1. Introduction

  1. John Gower1,
  2. Sugnet Lubbe2 and
  3. Niël le Roux3

Published Online: 3 NOV 2010

DOI: 10.1002/9780470973196.ch1

Understanding Biplots

Understanding Biplots

How to Cite

Gower, J., Lubbe, S. and Roux, N. l. (2011) Introduction, in Understanding Biplots, John Wiley & Sons, Ltd, Chichester, UK. doi: 10.1002/9780470973196.ch1

Author Information

  1. 1

    The Open University, UK

  2. 2

    University of Cape Town, South Africa

  3. 3

    University of Stellenbosch, South Africa

Publication History

  1. Published Online: 3 NOV 2010
  2. Published Print: 7 JAN 2011

ISBN Information

Print ISBN: 9780470012550

Online ISBN: 9780470973196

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Keywords:

  • asymmetric biplot;
  • biplot;
  • canonical variate analysis (CVA);
  • multidimensional scaling (MDS);
  • multiple correspondence analysis (MCA);
  • principal components analysis (PCA);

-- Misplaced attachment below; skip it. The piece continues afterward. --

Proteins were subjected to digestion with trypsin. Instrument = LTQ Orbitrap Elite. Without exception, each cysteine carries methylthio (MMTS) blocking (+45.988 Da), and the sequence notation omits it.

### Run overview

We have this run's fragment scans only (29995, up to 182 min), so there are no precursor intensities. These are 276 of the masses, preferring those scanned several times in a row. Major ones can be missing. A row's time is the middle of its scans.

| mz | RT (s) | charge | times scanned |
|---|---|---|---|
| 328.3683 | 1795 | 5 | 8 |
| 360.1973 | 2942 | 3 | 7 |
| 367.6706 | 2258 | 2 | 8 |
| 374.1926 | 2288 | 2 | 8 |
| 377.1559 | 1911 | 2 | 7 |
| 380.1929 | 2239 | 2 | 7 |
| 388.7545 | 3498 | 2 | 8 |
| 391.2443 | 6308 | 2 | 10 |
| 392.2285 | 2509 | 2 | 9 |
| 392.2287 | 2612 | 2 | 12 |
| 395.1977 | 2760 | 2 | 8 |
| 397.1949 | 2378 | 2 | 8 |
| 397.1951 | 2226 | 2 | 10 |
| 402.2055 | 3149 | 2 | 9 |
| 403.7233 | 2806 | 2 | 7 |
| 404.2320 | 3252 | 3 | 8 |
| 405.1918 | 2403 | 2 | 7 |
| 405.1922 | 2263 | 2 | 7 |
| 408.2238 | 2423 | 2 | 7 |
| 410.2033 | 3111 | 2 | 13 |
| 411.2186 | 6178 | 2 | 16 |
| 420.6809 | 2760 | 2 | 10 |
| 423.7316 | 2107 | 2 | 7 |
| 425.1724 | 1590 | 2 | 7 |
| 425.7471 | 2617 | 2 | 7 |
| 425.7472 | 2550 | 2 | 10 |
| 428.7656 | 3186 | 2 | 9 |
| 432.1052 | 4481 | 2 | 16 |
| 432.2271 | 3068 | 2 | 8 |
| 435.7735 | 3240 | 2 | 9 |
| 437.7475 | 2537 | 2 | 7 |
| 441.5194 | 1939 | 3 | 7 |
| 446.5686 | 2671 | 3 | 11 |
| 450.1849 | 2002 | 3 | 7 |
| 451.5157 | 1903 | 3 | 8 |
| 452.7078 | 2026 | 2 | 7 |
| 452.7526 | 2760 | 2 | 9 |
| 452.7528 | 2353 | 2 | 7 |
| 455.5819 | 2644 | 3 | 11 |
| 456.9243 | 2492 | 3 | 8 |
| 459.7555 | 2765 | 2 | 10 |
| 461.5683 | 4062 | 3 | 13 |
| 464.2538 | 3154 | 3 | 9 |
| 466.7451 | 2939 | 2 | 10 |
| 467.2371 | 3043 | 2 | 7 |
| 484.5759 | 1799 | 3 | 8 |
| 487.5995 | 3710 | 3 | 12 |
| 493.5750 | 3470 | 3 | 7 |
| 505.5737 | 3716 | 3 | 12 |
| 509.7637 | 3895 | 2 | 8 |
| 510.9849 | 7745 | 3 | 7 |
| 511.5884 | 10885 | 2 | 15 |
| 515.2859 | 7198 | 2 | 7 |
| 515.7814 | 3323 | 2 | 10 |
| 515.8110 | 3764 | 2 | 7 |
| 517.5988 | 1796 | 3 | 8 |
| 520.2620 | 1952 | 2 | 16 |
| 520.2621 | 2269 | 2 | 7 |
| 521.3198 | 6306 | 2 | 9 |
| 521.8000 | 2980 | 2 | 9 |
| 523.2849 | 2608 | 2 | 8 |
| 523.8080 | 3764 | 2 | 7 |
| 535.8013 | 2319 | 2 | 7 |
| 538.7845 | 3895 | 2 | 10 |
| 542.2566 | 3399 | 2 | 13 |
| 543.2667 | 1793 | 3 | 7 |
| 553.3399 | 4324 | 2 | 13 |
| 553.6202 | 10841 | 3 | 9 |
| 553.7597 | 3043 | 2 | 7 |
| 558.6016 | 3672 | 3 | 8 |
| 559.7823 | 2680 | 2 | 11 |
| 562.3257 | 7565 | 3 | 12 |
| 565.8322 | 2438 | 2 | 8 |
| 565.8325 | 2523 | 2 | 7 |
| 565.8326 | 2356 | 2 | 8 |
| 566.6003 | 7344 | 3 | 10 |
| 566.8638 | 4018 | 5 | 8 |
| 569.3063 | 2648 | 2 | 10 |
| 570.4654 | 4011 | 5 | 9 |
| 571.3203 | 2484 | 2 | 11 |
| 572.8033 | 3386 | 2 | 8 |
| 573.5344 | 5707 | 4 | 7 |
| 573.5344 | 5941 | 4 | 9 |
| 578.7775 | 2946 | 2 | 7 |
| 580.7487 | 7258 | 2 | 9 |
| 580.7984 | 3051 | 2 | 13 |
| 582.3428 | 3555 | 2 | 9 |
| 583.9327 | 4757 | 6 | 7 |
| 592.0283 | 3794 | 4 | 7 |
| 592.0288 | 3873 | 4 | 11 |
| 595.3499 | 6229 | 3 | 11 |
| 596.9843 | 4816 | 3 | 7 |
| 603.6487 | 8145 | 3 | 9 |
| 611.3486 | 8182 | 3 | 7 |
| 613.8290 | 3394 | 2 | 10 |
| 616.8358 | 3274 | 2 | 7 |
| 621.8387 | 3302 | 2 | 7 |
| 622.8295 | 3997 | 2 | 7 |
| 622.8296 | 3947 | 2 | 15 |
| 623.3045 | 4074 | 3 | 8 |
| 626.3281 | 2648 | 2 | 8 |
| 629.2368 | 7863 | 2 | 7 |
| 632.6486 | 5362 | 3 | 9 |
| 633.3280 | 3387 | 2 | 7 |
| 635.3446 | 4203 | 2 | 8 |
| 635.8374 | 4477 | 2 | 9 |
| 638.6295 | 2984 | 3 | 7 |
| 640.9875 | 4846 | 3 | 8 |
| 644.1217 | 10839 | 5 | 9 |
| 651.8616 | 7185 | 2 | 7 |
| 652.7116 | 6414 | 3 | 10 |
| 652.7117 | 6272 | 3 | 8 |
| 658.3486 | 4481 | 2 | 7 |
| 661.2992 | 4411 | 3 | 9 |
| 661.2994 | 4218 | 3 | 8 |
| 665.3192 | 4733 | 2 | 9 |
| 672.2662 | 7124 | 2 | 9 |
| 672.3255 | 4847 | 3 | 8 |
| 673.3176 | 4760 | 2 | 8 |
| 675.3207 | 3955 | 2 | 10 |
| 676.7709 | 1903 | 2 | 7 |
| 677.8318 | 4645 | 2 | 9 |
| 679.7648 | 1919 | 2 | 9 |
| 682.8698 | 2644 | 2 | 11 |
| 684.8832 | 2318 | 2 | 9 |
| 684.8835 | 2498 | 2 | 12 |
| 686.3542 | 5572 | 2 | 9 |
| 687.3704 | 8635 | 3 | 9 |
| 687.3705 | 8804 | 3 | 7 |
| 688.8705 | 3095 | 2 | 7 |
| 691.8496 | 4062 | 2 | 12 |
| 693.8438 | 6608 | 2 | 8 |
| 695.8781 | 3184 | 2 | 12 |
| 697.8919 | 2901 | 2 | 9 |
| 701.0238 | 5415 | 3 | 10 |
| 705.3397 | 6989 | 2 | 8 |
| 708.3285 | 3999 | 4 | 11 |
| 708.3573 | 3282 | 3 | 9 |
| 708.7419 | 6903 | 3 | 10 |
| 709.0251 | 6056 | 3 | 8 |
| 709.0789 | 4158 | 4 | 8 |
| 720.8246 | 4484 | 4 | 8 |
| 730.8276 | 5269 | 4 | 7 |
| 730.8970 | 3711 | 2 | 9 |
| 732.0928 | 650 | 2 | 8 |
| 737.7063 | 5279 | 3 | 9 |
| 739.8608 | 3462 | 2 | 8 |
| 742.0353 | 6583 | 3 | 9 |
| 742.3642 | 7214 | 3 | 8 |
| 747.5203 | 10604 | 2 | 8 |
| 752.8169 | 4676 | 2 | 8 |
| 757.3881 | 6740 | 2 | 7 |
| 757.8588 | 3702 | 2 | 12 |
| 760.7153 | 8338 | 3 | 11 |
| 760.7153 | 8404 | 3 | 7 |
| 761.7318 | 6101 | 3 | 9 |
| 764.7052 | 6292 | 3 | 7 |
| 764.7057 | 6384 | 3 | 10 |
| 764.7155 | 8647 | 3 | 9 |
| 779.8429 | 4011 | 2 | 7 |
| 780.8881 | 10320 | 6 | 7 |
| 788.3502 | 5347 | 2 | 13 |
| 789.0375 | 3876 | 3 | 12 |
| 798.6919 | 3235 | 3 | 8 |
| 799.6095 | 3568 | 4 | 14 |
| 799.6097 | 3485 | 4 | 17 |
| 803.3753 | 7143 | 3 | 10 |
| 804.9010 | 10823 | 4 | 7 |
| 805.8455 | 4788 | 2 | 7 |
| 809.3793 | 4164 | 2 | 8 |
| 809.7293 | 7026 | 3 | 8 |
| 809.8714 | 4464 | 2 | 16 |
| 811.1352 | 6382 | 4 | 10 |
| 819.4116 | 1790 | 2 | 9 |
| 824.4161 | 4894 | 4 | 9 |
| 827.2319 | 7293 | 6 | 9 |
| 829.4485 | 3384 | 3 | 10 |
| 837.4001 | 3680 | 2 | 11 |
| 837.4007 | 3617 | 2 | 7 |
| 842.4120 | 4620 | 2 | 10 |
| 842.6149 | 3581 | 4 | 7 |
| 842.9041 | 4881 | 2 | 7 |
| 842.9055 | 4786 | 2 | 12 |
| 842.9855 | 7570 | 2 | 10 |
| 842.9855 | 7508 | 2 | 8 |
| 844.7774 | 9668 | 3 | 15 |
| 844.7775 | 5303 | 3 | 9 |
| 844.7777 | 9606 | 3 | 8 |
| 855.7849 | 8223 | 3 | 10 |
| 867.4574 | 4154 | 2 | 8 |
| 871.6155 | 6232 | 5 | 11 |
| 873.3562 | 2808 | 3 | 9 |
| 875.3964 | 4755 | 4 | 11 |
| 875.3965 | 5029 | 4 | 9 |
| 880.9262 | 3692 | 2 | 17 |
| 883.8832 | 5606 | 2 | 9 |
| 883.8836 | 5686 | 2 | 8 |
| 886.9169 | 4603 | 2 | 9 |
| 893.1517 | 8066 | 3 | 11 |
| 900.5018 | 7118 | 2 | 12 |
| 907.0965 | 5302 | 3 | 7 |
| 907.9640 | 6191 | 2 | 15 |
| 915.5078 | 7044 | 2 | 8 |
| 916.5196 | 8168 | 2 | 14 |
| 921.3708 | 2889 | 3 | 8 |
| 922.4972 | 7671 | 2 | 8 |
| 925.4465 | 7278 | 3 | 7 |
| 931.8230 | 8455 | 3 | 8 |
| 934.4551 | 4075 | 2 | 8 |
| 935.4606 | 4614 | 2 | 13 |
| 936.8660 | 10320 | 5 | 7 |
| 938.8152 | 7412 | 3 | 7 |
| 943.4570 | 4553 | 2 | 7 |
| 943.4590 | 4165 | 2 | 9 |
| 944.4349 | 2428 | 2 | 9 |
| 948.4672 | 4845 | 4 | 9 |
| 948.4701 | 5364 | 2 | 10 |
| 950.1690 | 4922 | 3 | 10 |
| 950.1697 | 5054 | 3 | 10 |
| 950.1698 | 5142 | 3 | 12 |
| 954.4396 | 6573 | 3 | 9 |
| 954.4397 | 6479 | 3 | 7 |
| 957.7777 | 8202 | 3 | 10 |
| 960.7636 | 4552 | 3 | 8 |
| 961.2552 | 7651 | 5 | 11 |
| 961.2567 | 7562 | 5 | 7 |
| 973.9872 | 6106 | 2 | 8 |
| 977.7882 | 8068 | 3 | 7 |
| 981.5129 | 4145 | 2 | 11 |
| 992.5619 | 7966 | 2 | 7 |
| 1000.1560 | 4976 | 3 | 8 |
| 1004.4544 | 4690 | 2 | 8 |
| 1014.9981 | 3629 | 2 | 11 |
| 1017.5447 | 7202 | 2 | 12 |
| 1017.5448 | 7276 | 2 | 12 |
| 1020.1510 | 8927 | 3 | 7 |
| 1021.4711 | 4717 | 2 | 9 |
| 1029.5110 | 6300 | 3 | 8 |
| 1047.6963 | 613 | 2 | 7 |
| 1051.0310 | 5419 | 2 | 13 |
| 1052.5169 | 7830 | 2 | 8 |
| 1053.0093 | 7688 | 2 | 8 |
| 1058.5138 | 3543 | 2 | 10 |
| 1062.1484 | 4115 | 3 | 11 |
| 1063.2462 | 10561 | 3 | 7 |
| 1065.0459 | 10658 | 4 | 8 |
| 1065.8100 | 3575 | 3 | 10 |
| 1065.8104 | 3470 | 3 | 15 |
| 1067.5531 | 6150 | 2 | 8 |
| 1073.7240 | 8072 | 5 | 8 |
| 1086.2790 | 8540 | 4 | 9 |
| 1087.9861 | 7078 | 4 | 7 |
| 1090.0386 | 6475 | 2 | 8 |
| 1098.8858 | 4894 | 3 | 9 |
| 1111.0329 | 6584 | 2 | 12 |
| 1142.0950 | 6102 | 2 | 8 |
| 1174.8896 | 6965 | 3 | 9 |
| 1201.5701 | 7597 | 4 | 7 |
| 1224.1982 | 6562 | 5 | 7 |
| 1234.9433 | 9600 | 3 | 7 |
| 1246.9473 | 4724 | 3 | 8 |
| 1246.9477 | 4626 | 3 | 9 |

• samples;
  • symmetric biplot;
  • variables

Summary

This introductory chapter presents an overview of how the other chapters of the book are organised. It discusses about biplots that can be classified into asymmetric (biplots giving information on sample units and variables of a data matrix) and symmetric (biplots giving information on rows and columns of a two-way table). In symmetric biplots, rows and columns may be interchanged without loss of information, while in asymmetric biplots variables and sample units are different kinds of object that may not be interchanged. Distances between samples, relationships between variables and inner products between samples and variables are represented in the asymmetric biplot. Matrices are used extensively to enable the mathematically inclined reader to understand the algebra behind the different biplots. The chapter presents some notations used in biplots such as correspondence analysis (CA), multiple correspondence analysis (MCA), canonical variate analysis (CVA), multidimensional scaling (MDS) and principal component analysis (PCA).

Controlled Vocabulary Terms

biplot; multidimensional scaling; multiple correspondence analysis; multiple discriminant analysis; principal components analysis; quantitative variables